I enjoyed a humble lunch here, with the gentle music of the stream and the sounds of small birds going about their business the only sounds breaking the peace. Where were the otters, kingfishers and other wildlife promised on the orientation boards??? With the temperature well down in single figures under a leaden autumn sky it was little wonder they remained elusive - and it was not warm enough to stake out the stream for the time it might take to achieve a tantalising glimpse of the less common wildlife.
Moving on, I immediately encountered the remains of a water mill, with grindstone still in place. With the importance that the French rural lifestyle places on bread and hence flour, it was easy to imagine this as a hive of activity in former years with corn arriving and flour leaving to make the delicious loaves and baguettes.
More architecture around the next corner, with a typical Perigourdine style barn and other houses in a similar style around: The sharply sloped long roof with a curve easing the slope towards the bottom, and no sign of the outside stone steps up to the upper level so typical of the Quercy houses not so many miles to the south.
Crossing back over the D47, an easy road took me over open farmland, and down to the old village wash house of La Croix du Pech, just a short walk from Halcyon Leisure's Gites Fajoles. Sadly redundant, but still maintained as a monument to the bygone rural lifestyle, the crystal clear spring was channelled into a large pool under a shelter with sloped sides and stands offering easy access for those doing their washing - just so much more romantic than showing it into a Bosch, Hotpoint or whatever in a conveniently discreet corner of the house.
Further along the road, amidst a cluster of tobacco barns and poly tunnels also drying tobacco, the path took me off road again, and around a wood where someone had a dream escape - a caravan just inside the wood well away from houses and prying eyes where the inhavbitants obviously spend time in harmony with their very natural and beautifully preserved surroundings. With a gorgeous wild meadow beyond that promised a plethora of wild flowers and butterflies in the spring and summer it was little wonder I felt an urge within to escape from it all.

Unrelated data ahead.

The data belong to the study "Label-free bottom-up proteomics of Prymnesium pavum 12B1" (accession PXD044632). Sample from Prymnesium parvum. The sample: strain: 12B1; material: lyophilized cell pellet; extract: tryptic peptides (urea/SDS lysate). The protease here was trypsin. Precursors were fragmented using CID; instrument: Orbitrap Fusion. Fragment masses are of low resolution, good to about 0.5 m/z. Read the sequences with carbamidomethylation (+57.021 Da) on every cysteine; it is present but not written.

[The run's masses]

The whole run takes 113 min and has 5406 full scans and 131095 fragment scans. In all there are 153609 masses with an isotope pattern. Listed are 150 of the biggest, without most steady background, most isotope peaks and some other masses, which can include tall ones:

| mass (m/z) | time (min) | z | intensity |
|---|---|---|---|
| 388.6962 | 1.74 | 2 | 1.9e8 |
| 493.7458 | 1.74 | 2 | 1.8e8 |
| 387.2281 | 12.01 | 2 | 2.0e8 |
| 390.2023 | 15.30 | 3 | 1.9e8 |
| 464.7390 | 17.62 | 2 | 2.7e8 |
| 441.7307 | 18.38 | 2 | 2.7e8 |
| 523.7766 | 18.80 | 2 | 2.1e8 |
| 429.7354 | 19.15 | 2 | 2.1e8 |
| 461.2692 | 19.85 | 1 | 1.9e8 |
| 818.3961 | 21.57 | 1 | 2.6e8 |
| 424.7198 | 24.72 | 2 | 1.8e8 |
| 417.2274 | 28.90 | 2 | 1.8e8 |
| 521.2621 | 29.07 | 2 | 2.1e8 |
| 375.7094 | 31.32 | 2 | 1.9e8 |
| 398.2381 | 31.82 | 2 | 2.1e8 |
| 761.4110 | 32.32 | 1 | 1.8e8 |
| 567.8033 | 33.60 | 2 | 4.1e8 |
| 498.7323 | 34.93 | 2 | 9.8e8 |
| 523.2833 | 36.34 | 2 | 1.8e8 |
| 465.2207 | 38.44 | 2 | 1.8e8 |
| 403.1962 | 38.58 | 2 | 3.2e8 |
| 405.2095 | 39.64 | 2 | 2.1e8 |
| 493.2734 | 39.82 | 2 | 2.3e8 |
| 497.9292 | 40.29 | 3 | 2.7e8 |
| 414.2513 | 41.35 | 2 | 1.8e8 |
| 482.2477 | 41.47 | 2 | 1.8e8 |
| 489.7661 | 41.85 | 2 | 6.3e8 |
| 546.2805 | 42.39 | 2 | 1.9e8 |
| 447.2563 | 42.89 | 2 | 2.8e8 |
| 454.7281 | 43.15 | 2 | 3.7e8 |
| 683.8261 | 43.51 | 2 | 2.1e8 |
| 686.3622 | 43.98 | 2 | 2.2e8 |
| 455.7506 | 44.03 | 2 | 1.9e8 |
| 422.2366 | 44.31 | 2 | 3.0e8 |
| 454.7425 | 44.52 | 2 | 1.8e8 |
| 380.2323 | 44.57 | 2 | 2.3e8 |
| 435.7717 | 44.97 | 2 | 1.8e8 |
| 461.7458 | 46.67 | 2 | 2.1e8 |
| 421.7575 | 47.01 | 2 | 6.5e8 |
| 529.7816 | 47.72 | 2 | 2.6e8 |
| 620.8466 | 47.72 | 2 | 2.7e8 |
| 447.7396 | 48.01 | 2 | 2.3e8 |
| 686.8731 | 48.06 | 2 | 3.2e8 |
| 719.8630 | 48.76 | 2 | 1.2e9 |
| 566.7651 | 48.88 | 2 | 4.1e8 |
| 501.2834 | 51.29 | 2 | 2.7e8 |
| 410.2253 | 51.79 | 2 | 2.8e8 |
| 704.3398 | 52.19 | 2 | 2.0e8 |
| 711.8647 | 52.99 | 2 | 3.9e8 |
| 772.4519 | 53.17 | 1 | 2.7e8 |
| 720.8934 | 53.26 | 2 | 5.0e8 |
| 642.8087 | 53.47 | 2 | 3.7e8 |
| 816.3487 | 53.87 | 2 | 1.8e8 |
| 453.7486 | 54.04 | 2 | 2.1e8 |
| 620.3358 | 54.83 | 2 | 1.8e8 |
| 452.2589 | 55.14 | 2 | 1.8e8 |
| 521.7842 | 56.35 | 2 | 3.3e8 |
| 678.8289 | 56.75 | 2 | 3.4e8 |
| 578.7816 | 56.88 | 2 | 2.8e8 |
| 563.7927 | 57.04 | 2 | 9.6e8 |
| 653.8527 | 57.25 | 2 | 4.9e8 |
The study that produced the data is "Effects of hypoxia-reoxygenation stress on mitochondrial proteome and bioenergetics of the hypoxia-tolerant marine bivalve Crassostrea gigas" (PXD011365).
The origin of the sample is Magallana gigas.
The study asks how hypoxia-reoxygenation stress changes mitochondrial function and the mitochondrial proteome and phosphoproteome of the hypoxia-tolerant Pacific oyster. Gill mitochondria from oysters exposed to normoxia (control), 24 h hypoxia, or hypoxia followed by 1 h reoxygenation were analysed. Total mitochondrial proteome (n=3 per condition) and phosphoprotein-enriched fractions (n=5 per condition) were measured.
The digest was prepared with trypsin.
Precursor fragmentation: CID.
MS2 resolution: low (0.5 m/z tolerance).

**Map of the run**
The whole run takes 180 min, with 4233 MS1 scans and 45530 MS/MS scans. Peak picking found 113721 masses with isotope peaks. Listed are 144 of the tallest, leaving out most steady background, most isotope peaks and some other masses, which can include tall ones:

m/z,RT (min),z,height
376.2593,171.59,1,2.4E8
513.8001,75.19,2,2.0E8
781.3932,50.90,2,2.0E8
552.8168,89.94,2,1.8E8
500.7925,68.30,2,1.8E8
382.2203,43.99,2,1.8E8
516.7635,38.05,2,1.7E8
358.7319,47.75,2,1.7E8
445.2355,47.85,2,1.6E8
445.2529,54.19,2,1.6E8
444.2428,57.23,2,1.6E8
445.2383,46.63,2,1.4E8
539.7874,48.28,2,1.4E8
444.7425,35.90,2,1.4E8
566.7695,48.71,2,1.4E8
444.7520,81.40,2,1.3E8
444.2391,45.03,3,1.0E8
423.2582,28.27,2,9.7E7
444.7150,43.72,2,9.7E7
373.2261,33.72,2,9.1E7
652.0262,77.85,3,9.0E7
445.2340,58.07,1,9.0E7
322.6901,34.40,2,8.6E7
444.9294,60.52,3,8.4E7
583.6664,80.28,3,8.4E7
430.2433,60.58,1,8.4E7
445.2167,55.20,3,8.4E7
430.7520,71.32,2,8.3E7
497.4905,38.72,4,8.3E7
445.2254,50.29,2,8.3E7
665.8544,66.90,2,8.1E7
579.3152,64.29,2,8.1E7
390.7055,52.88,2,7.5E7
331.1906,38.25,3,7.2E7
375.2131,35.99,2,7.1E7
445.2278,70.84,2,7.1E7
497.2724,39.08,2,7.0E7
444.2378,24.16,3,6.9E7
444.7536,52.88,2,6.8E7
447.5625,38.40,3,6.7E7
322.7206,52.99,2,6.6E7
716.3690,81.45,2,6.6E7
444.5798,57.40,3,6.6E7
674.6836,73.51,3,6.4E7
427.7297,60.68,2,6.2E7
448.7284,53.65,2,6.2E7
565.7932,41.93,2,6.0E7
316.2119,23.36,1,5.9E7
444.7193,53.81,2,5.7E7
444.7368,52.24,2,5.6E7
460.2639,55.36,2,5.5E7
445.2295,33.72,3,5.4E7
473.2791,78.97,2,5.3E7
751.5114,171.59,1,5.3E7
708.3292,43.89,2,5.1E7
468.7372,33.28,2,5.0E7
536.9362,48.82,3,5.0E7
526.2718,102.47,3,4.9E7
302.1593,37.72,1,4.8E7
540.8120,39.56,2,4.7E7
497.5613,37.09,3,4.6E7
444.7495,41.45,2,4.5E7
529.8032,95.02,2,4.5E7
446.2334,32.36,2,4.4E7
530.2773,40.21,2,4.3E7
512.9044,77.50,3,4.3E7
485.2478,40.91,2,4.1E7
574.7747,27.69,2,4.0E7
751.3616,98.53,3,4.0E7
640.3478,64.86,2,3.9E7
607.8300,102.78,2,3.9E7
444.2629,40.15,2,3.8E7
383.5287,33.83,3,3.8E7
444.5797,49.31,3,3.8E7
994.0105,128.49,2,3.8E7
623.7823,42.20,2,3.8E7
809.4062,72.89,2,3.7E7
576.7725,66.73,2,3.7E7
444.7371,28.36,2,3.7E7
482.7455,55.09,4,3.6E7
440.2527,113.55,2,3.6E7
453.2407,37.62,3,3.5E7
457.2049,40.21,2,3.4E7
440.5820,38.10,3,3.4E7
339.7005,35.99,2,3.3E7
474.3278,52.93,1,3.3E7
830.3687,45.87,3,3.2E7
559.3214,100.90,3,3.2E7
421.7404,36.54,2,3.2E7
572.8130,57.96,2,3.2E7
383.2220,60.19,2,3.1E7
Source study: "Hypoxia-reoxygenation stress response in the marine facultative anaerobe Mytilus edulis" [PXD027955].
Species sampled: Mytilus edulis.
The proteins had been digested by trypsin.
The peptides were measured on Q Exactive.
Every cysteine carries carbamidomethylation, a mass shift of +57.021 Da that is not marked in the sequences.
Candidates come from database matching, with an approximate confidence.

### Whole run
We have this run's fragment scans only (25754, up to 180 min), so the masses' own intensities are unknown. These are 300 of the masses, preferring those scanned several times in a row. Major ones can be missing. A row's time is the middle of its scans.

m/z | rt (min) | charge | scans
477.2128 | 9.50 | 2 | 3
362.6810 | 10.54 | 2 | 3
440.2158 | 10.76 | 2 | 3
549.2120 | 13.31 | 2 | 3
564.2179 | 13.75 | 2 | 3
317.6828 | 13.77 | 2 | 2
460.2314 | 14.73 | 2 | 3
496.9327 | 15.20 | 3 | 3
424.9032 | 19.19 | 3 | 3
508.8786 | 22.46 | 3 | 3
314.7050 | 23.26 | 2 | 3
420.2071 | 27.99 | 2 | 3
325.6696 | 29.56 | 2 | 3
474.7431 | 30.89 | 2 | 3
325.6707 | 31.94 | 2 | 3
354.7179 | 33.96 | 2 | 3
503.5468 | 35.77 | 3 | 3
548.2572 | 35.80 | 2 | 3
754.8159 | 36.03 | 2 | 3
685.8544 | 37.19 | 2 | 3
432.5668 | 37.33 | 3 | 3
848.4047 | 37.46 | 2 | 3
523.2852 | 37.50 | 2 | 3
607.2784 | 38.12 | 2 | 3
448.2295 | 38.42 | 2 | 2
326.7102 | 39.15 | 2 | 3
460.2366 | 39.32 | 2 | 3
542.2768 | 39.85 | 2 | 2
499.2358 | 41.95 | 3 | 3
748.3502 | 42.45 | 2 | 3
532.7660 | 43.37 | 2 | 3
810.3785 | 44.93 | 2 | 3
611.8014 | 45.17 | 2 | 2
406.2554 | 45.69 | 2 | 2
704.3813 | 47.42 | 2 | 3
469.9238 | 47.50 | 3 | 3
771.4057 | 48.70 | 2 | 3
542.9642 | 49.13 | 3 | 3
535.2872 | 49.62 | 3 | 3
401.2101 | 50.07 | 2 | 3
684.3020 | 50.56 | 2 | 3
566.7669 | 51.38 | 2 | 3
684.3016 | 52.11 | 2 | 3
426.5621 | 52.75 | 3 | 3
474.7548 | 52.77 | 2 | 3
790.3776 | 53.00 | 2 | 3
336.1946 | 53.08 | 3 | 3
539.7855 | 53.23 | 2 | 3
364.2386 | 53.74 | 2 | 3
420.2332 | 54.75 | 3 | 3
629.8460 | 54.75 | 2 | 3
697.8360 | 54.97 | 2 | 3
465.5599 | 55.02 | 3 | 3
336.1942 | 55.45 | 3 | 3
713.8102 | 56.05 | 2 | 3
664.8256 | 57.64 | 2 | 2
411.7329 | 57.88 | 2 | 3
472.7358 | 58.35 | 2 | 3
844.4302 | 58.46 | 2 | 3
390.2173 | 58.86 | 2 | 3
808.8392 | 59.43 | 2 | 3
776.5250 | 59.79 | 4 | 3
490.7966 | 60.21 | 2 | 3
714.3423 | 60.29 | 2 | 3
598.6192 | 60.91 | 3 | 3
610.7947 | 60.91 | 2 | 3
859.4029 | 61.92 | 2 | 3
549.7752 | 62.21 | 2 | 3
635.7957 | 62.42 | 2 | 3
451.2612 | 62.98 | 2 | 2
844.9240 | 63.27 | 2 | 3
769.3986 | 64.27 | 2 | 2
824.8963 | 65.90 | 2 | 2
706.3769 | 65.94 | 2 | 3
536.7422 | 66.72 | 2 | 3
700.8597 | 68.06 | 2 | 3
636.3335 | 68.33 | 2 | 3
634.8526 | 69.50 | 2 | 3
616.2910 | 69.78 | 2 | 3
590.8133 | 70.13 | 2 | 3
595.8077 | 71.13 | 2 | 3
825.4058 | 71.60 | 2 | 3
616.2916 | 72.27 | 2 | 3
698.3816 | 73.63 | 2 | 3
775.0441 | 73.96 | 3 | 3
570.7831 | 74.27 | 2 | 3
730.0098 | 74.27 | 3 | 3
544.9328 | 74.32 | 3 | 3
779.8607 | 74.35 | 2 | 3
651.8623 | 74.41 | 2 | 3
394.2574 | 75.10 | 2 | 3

The path went into woodland again, and after a sharp right turn I emerged from the woodland in a clearing in which stood at an isolated farm, Le Dendas. The traditional farmstead had an almost fairytale appearance in the woodland clearing, complete with smoke rising from a chimney in the still autumn air. The road and verges were well managed, so clearly not heading for dereliction in the near future.
The clear and well made path went off road again through a delightful chestnut woodland for a few hundred metres before emerging beside a traditional well building, although the well seemed long since dry. The path continued to meet the road back to Fajoles where there were stacks of 'bois chauffage' - firewood - neatly piled to season in the air.
The road took me back to Fajoles, where the next break was in full swing at the school with excited youngsters scampering around the playground and peering through the fence wondering who the stranger striding by might be, and offering cheery 'Bonjour Monsieur's to me.
Le Maison de Piage, unfortunately closed for the winter, was easily located opposite the village square, and beside it an ancient cattle crush which presumably was used for all manner of livestock operations in its working life.
I arrived back at the car, and sat in the late November sunshine absorbing the countryside in it's autumnal beauty before I gathered my thoughts and headed for a trip along the Dordogne to Bergerac, where Flybe awaited to return me to England the next day.